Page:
He said he's already consulting with a political advisor, Ruth Whitney, "to put together a team to take on Tim Griffin." His final decision should come soon and be based finally on confidence he can balance a run with family life. He has three young daughters — one 8 and 5-year-old twins.
As yet, he's the only Democrat who's even confirmed an interest in running. Naturally, he'd like to be unopposed in the Democratic primary to give attention to work to match Griffin's significant fund-raising lead. He said he's talked to other Democrats, including former Lt. Gov. Bill Halter, whom Martin trailed distantly in the 2006 primary for the office. He referred me to Halter for what he said about his potential interest in the race.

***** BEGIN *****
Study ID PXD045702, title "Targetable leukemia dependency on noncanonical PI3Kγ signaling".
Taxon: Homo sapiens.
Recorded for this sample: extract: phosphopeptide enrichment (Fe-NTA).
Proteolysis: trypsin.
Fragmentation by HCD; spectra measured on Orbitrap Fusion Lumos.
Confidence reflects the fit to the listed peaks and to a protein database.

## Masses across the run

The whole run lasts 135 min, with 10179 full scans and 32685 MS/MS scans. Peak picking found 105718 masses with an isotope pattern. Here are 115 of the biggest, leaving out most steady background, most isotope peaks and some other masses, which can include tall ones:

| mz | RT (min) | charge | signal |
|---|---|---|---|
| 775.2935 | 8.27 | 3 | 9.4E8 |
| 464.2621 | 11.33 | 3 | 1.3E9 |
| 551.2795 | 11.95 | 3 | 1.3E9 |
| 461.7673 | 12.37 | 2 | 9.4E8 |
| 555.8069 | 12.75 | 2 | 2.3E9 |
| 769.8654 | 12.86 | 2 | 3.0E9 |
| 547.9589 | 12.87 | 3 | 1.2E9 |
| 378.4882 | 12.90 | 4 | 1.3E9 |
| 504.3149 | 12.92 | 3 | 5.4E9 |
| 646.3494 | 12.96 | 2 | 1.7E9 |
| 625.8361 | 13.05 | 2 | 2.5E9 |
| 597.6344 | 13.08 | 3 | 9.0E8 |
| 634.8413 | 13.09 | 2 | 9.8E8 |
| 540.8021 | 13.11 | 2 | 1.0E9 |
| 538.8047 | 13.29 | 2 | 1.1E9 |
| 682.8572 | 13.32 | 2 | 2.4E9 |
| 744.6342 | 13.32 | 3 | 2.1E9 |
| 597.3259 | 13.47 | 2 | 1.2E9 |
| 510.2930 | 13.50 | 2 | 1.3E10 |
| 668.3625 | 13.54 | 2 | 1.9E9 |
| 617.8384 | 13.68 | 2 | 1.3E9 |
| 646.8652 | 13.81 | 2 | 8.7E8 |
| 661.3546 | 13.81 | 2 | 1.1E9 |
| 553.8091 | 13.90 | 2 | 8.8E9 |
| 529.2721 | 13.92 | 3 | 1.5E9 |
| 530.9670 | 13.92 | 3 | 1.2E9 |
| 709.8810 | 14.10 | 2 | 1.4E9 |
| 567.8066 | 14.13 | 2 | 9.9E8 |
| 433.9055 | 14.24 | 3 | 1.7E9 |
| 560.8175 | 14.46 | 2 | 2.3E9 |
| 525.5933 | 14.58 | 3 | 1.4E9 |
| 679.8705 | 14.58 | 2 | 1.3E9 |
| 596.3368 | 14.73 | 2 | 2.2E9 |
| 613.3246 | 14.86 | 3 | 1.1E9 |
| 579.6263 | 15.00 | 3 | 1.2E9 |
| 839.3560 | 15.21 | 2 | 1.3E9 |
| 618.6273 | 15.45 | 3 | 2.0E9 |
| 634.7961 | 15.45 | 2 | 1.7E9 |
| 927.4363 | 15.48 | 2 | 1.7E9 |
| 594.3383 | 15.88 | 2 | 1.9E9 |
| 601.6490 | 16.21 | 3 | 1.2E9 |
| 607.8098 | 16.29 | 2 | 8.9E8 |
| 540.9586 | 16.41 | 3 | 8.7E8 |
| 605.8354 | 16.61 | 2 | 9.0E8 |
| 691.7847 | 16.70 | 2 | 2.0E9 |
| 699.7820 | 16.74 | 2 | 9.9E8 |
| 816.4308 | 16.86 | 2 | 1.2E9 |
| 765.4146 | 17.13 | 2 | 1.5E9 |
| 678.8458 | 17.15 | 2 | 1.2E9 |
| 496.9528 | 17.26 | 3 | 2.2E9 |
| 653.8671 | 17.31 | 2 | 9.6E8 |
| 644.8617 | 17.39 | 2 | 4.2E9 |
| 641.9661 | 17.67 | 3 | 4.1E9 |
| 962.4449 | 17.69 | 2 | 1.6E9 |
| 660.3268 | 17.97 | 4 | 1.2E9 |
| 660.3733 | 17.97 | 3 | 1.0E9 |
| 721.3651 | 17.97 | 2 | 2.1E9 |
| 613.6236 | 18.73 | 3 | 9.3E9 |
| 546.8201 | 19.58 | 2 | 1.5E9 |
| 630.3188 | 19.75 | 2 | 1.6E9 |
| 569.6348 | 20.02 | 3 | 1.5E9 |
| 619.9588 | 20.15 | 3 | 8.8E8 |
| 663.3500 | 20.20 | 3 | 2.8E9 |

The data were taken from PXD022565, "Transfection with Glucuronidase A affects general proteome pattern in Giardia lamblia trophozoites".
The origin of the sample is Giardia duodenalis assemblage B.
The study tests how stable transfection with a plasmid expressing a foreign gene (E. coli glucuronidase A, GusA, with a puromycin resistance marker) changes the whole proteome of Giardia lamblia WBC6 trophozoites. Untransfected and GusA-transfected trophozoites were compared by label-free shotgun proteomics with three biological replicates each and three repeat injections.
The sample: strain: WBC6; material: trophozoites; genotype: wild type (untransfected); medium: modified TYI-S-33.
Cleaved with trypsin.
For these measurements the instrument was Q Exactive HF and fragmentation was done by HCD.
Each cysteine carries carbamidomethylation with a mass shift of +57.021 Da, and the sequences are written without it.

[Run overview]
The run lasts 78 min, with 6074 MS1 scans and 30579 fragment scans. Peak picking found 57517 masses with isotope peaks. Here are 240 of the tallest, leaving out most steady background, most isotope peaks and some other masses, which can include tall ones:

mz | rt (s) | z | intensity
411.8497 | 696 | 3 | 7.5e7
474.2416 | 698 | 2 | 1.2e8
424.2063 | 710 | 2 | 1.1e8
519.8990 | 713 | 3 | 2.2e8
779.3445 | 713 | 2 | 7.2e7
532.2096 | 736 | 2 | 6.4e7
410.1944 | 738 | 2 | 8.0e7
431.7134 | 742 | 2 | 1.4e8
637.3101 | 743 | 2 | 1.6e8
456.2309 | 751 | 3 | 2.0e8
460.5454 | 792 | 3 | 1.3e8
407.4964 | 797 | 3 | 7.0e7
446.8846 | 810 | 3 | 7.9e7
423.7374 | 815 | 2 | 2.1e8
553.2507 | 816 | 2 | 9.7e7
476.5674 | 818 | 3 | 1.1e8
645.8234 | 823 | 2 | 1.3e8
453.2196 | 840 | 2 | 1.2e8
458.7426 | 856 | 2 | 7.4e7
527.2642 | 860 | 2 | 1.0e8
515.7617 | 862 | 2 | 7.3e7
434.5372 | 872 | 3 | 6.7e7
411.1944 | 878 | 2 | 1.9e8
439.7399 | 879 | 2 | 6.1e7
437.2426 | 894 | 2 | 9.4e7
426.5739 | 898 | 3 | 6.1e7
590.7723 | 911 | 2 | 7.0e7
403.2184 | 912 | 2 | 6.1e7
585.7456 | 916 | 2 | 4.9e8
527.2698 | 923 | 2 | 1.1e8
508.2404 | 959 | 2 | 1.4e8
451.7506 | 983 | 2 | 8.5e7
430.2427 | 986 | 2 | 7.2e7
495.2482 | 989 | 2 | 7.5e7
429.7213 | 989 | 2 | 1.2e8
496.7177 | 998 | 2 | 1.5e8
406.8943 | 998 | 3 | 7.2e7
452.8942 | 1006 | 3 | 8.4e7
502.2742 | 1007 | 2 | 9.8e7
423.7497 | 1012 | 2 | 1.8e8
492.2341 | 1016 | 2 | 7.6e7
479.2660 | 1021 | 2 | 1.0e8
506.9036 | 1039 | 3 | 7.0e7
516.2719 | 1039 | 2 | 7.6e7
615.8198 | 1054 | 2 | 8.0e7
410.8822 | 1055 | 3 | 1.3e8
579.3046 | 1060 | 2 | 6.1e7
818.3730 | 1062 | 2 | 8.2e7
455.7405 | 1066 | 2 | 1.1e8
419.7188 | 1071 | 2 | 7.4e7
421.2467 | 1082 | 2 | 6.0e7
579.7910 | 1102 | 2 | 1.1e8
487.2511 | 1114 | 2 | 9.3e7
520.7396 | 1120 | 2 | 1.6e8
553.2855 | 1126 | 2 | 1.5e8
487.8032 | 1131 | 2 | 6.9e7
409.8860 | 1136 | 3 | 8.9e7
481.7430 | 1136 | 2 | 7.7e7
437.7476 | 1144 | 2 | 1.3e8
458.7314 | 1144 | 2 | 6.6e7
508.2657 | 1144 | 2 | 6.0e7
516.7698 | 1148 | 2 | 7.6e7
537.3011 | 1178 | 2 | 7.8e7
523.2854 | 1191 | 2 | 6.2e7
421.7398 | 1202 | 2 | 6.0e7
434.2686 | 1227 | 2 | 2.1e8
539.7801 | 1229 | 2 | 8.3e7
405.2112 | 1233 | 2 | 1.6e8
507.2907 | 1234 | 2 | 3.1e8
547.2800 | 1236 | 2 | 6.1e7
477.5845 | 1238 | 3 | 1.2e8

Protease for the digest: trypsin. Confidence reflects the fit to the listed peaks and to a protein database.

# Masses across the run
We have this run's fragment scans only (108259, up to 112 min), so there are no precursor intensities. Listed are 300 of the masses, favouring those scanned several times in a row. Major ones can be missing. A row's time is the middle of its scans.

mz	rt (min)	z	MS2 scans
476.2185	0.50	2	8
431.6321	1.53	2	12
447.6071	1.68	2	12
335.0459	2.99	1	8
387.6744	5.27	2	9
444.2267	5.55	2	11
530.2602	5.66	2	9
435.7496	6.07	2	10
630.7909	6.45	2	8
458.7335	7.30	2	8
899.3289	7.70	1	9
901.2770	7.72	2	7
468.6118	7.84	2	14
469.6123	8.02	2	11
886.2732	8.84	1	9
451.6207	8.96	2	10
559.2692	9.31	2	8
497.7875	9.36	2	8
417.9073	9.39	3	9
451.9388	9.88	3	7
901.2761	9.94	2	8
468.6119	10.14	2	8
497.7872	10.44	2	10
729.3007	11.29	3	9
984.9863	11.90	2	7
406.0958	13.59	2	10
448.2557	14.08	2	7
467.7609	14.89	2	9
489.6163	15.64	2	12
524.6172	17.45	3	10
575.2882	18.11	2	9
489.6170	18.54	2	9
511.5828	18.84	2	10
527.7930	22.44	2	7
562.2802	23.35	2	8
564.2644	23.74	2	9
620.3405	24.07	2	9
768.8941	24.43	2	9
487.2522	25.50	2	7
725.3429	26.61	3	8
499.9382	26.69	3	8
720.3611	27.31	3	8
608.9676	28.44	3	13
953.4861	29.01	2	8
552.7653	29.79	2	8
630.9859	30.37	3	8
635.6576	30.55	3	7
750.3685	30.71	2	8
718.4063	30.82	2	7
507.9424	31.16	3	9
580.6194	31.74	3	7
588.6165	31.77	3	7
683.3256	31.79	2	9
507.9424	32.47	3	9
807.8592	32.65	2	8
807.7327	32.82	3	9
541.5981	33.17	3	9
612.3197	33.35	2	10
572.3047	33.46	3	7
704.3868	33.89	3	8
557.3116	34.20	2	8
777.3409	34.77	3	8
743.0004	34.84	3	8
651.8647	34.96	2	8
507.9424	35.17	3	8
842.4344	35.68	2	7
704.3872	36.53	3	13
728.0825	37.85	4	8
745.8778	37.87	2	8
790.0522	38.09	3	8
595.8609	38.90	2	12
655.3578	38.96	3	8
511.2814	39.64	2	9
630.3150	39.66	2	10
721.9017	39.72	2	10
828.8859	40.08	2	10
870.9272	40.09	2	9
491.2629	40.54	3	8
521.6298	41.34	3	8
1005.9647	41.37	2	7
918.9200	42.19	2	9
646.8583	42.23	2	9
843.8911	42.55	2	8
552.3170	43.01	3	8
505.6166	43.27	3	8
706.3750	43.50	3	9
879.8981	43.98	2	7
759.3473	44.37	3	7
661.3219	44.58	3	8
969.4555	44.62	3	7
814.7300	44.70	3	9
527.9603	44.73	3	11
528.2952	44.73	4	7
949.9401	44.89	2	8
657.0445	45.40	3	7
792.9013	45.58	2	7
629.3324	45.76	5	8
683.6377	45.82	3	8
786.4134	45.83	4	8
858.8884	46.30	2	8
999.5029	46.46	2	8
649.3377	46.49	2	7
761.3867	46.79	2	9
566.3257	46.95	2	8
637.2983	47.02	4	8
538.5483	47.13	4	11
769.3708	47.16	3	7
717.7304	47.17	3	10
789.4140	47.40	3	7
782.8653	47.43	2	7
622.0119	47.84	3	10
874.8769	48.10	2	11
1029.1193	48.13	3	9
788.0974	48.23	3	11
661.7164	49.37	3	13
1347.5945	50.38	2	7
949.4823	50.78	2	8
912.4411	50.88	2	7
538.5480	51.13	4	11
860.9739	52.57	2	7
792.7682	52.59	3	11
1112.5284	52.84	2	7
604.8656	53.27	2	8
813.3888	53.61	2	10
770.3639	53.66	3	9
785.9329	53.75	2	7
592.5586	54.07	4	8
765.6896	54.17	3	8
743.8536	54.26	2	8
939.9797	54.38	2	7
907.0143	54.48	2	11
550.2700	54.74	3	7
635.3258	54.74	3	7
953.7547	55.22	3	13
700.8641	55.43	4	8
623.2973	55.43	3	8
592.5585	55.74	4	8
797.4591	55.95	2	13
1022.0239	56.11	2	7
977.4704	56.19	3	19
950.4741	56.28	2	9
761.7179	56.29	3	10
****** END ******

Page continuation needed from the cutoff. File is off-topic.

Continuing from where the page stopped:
"The country needs positive leadership that will steer us in the right direction," Martin said. He made further comments emphasizing common Arkansas goals and a need to change dialogue from "things that divide." But, yes, he recognizes that an emphasis on policy differences inevitably will shape the race. It won't be about platitudes. He's not ready to talk about specific differences with Griffin just yet, however. It is hard to imagine Griffin's vote down the line with Republican leadership on budgets ruinous to many important services, including Medicare, Medicaid and Social Security, won't be part of that discussion.
Martin noted that he was elected to the first of two terms in the legislature on Nov. 5, 2002. This year's general election will be 10 years to the day after that.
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